• If a MoU has been drawn for consideration, like for exchange of money, etc., the document would become binding on the parties, else it is a non-binding contract. The intent of the parties can be deciphered from the contents and the material provision of the MOU. Clauses such as jurisdiction clause, applicable law, indemnification have binding effects to the agreement. Thus the legal nature of an MOU rests on the rights, duties, obligations, it creates among parties.
  • In the Indian legal scenario, nomenclature of an agreement is irrelevant thus simply calling an agreement a Memorandum of Understanding does not automatically denote that a contract is non-binding.

Enforceability of Memorandum of Understanding as per Law

  • MOU is governed by the Indian Contract Act, 1872, and if conditions under the Indian Contract Act are fulfilled, then the performance of an MOU can be enforced under the Specific Relief Act, 1963 where a Specific relief is granted when compensation cannot be ascertained in monetary terms.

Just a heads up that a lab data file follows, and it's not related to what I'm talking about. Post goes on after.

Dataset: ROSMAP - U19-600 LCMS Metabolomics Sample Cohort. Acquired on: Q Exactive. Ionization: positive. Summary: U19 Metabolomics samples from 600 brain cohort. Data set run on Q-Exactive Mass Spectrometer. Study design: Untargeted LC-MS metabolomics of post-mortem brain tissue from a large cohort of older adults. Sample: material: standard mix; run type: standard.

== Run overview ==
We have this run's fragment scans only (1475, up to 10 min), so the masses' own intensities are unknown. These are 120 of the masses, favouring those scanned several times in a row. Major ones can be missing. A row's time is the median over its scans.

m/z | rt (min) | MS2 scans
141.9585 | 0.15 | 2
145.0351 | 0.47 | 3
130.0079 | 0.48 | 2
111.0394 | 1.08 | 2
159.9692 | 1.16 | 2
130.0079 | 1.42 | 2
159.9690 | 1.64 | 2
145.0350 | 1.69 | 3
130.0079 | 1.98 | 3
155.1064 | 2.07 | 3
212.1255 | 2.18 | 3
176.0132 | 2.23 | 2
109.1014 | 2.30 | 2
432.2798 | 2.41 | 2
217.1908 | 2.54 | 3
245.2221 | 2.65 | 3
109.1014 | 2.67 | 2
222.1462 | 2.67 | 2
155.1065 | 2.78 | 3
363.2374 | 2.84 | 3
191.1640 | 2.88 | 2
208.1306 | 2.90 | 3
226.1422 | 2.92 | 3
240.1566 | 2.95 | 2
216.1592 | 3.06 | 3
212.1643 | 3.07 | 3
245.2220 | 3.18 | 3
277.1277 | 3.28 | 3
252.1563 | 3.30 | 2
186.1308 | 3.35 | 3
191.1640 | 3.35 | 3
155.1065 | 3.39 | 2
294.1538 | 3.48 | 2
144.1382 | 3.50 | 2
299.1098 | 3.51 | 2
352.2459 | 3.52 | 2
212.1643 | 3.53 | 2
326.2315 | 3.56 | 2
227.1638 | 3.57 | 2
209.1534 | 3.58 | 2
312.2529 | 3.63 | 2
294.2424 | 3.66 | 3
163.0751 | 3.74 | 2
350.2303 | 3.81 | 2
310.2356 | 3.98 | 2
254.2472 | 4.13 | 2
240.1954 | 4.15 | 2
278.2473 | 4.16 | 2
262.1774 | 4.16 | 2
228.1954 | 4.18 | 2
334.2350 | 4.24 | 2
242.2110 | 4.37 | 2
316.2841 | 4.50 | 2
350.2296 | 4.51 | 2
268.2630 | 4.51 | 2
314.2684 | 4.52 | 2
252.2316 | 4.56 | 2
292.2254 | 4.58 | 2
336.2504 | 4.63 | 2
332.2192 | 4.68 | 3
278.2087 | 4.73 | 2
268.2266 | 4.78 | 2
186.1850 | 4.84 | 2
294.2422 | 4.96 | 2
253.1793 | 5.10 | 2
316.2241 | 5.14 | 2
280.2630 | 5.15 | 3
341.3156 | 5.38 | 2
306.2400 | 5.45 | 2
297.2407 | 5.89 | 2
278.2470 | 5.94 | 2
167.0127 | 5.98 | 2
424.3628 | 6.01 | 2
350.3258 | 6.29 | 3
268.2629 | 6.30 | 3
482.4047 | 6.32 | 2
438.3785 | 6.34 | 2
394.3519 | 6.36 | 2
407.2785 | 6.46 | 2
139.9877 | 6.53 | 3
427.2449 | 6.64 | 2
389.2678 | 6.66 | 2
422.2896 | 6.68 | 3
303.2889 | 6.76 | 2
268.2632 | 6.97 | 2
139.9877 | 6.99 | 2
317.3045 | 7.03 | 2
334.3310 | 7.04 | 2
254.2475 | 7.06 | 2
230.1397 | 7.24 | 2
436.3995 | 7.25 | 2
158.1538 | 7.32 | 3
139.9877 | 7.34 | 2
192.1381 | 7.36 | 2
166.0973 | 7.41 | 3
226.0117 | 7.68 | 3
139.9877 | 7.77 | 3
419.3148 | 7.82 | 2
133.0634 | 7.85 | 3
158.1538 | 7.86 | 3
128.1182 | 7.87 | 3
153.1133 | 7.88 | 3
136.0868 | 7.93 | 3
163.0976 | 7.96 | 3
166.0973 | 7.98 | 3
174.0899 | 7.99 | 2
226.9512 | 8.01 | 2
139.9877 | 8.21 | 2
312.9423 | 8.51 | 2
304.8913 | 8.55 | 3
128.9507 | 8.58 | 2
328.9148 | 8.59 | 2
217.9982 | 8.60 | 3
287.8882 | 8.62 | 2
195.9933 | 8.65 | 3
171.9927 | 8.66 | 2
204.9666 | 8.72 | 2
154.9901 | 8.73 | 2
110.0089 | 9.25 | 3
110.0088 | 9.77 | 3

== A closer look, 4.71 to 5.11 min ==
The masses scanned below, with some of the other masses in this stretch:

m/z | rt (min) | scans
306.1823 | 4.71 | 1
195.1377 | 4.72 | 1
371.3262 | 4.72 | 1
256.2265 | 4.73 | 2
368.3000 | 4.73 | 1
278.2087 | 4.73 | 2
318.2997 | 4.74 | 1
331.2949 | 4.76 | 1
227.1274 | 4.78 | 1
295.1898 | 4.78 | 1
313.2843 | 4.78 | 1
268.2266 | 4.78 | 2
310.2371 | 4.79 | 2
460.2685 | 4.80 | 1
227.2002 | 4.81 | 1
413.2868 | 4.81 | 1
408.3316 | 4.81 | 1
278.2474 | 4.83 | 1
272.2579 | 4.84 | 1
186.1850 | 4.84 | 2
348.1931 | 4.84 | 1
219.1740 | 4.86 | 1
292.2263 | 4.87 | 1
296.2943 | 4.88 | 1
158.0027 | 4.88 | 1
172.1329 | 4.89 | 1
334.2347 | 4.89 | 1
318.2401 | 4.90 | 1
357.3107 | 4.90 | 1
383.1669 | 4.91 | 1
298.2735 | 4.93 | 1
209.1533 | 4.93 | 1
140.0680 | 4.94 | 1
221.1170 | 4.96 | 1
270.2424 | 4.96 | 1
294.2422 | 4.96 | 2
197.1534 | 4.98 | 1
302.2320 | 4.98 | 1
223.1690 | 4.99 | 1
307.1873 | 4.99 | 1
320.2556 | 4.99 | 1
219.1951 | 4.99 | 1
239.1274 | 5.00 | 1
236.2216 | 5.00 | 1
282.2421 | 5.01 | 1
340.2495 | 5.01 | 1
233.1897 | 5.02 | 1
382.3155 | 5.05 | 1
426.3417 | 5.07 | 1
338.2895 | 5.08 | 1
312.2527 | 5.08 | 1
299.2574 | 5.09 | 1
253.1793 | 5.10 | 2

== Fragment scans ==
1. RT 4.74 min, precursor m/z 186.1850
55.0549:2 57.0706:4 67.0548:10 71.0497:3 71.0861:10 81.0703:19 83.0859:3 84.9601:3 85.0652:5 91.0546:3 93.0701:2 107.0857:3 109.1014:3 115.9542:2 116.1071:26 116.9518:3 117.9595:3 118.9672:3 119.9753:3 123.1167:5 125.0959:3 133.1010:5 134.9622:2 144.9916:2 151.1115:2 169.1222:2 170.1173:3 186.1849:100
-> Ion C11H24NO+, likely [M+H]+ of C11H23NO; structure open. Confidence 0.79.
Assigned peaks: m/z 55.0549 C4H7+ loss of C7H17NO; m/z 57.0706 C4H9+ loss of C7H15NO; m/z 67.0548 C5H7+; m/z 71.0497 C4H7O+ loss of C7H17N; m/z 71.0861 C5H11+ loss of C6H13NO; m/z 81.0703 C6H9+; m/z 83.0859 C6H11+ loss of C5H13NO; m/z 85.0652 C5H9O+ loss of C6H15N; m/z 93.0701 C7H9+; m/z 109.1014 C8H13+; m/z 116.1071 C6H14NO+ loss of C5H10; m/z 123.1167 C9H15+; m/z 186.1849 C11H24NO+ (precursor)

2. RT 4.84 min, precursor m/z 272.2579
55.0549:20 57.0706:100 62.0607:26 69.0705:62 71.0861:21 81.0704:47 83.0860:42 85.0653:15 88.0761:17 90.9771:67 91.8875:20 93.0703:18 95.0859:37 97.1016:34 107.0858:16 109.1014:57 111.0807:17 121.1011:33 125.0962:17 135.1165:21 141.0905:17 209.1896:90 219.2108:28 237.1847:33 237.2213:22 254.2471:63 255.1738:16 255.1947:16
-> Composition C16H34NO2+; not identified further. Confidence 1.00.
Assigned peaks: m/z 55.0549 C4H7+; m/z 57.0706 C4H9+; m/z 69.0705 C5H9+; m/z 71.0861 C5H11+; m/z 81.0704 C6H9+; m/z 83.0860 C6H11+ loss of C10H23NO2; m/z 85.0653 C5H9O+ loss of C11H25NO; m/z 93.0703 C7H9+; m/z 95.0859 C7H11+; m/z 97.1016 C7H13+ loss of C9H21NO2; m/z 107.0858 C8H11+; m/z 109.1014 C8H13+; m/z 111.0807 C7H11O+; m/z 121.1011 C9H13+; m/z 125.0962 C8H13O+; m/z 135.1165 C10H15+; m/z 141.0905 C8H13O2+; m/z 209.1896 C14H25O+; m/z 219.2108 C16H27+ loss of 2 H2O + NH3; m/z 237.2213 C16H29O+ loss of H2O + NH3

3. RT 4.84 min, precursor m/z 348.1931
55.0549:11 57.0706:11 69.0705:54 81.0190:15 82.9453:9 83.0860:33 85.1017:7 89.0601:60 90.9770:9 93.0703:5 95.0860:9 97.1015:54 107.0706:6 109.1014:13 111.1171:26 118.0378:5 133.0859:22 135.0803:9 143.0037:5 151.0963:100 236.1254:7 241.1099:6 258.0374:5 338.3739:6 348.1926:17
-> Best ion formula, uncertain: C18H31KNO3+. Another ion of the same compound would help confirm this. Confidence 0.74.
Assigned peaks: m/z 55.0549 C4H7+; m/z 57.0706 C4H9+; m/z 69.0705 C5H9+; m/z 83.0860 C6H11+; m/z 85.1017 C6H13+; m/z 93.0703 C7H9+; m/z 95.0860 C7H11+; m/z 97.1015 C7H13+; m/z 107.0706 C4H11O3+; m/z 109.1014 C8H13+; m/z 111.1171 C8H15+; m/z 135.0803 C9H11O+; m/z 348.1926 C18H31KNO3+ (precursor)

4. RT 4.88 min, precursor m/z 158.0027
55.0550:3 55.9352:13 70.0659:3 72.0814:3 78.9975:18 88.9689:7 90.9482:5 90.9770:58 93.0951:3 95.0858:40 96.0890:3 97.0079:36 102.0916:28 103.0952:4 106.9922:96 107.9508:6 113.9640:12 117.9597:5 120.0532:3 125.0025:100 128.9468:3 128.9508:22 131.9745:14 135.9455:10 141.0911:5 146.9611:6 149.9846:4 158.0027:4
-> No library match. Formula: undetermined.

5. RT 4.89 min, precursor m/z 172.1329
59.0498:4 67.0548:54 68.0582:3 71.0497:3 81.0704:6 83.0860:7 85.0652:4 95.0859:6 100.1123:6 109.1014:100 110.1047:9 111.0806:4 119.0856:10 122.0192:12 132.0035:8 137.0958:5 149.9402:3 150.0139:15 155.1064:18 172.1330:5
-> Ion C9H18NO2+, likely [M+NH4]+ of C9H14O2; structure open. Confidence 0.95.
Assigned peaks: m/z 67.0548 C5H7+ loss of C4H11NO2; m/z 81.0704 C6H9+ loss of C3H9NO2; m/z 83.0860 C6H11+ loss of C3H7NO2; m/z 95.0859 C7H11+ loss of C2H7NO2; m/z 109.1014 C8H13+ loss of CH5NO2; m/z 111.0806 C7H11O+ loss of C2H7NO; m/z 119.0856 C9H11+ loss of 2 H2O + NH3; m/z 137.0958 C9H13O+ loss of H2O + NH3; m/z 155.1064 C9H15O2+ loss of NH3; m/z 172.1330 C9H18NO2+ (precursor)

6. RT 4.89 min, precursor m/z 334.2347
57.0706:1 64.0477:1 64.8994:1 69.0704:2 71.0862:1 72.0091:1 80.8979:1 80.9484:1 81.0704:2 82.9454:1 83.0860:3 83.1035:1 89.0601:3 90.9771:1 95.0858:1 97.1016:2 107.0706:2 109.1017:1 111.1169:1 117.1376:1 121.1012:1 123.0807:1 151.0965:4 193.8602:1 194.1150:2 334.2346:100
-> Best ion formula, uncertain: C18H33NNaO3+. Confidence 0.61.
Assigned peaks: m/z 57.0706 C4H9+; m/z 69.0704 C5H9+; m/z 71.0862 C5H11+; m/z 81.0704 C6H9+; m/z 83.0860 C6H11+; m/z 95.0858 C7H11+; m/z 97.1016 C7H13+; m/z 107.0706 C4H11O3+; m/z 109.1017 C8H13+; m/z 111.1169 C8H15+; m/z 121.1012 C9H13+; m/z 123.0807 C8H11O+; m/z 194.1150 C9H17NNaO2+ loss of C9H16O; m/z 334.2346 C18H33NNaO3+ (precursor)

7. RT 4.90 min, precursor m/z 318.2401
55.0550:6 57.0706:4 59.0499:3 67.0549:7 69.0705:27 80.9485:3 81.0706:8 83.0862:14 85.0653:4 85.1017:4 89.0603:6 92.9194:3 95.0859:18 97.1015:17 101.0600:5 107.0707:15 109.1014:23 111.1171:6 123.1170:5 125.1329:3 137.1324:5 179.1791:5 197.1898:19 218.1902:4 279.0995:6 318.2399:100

• In case where the conditions under the Indian Contract Act, 1872, are not fulfilled, the MOU is not recognised as a legally valid contract. But, it can still be enforced in the court of law based on the principles of promissory estoppels and equity.

Stamp Duty on MOU

  • Normally, no stamp duty is payable on MOU. However, if the MOU incorporates an agreement to purchase immovable property worth more than Rs. 100/- and if you need to produce it in the court, it should be stamped.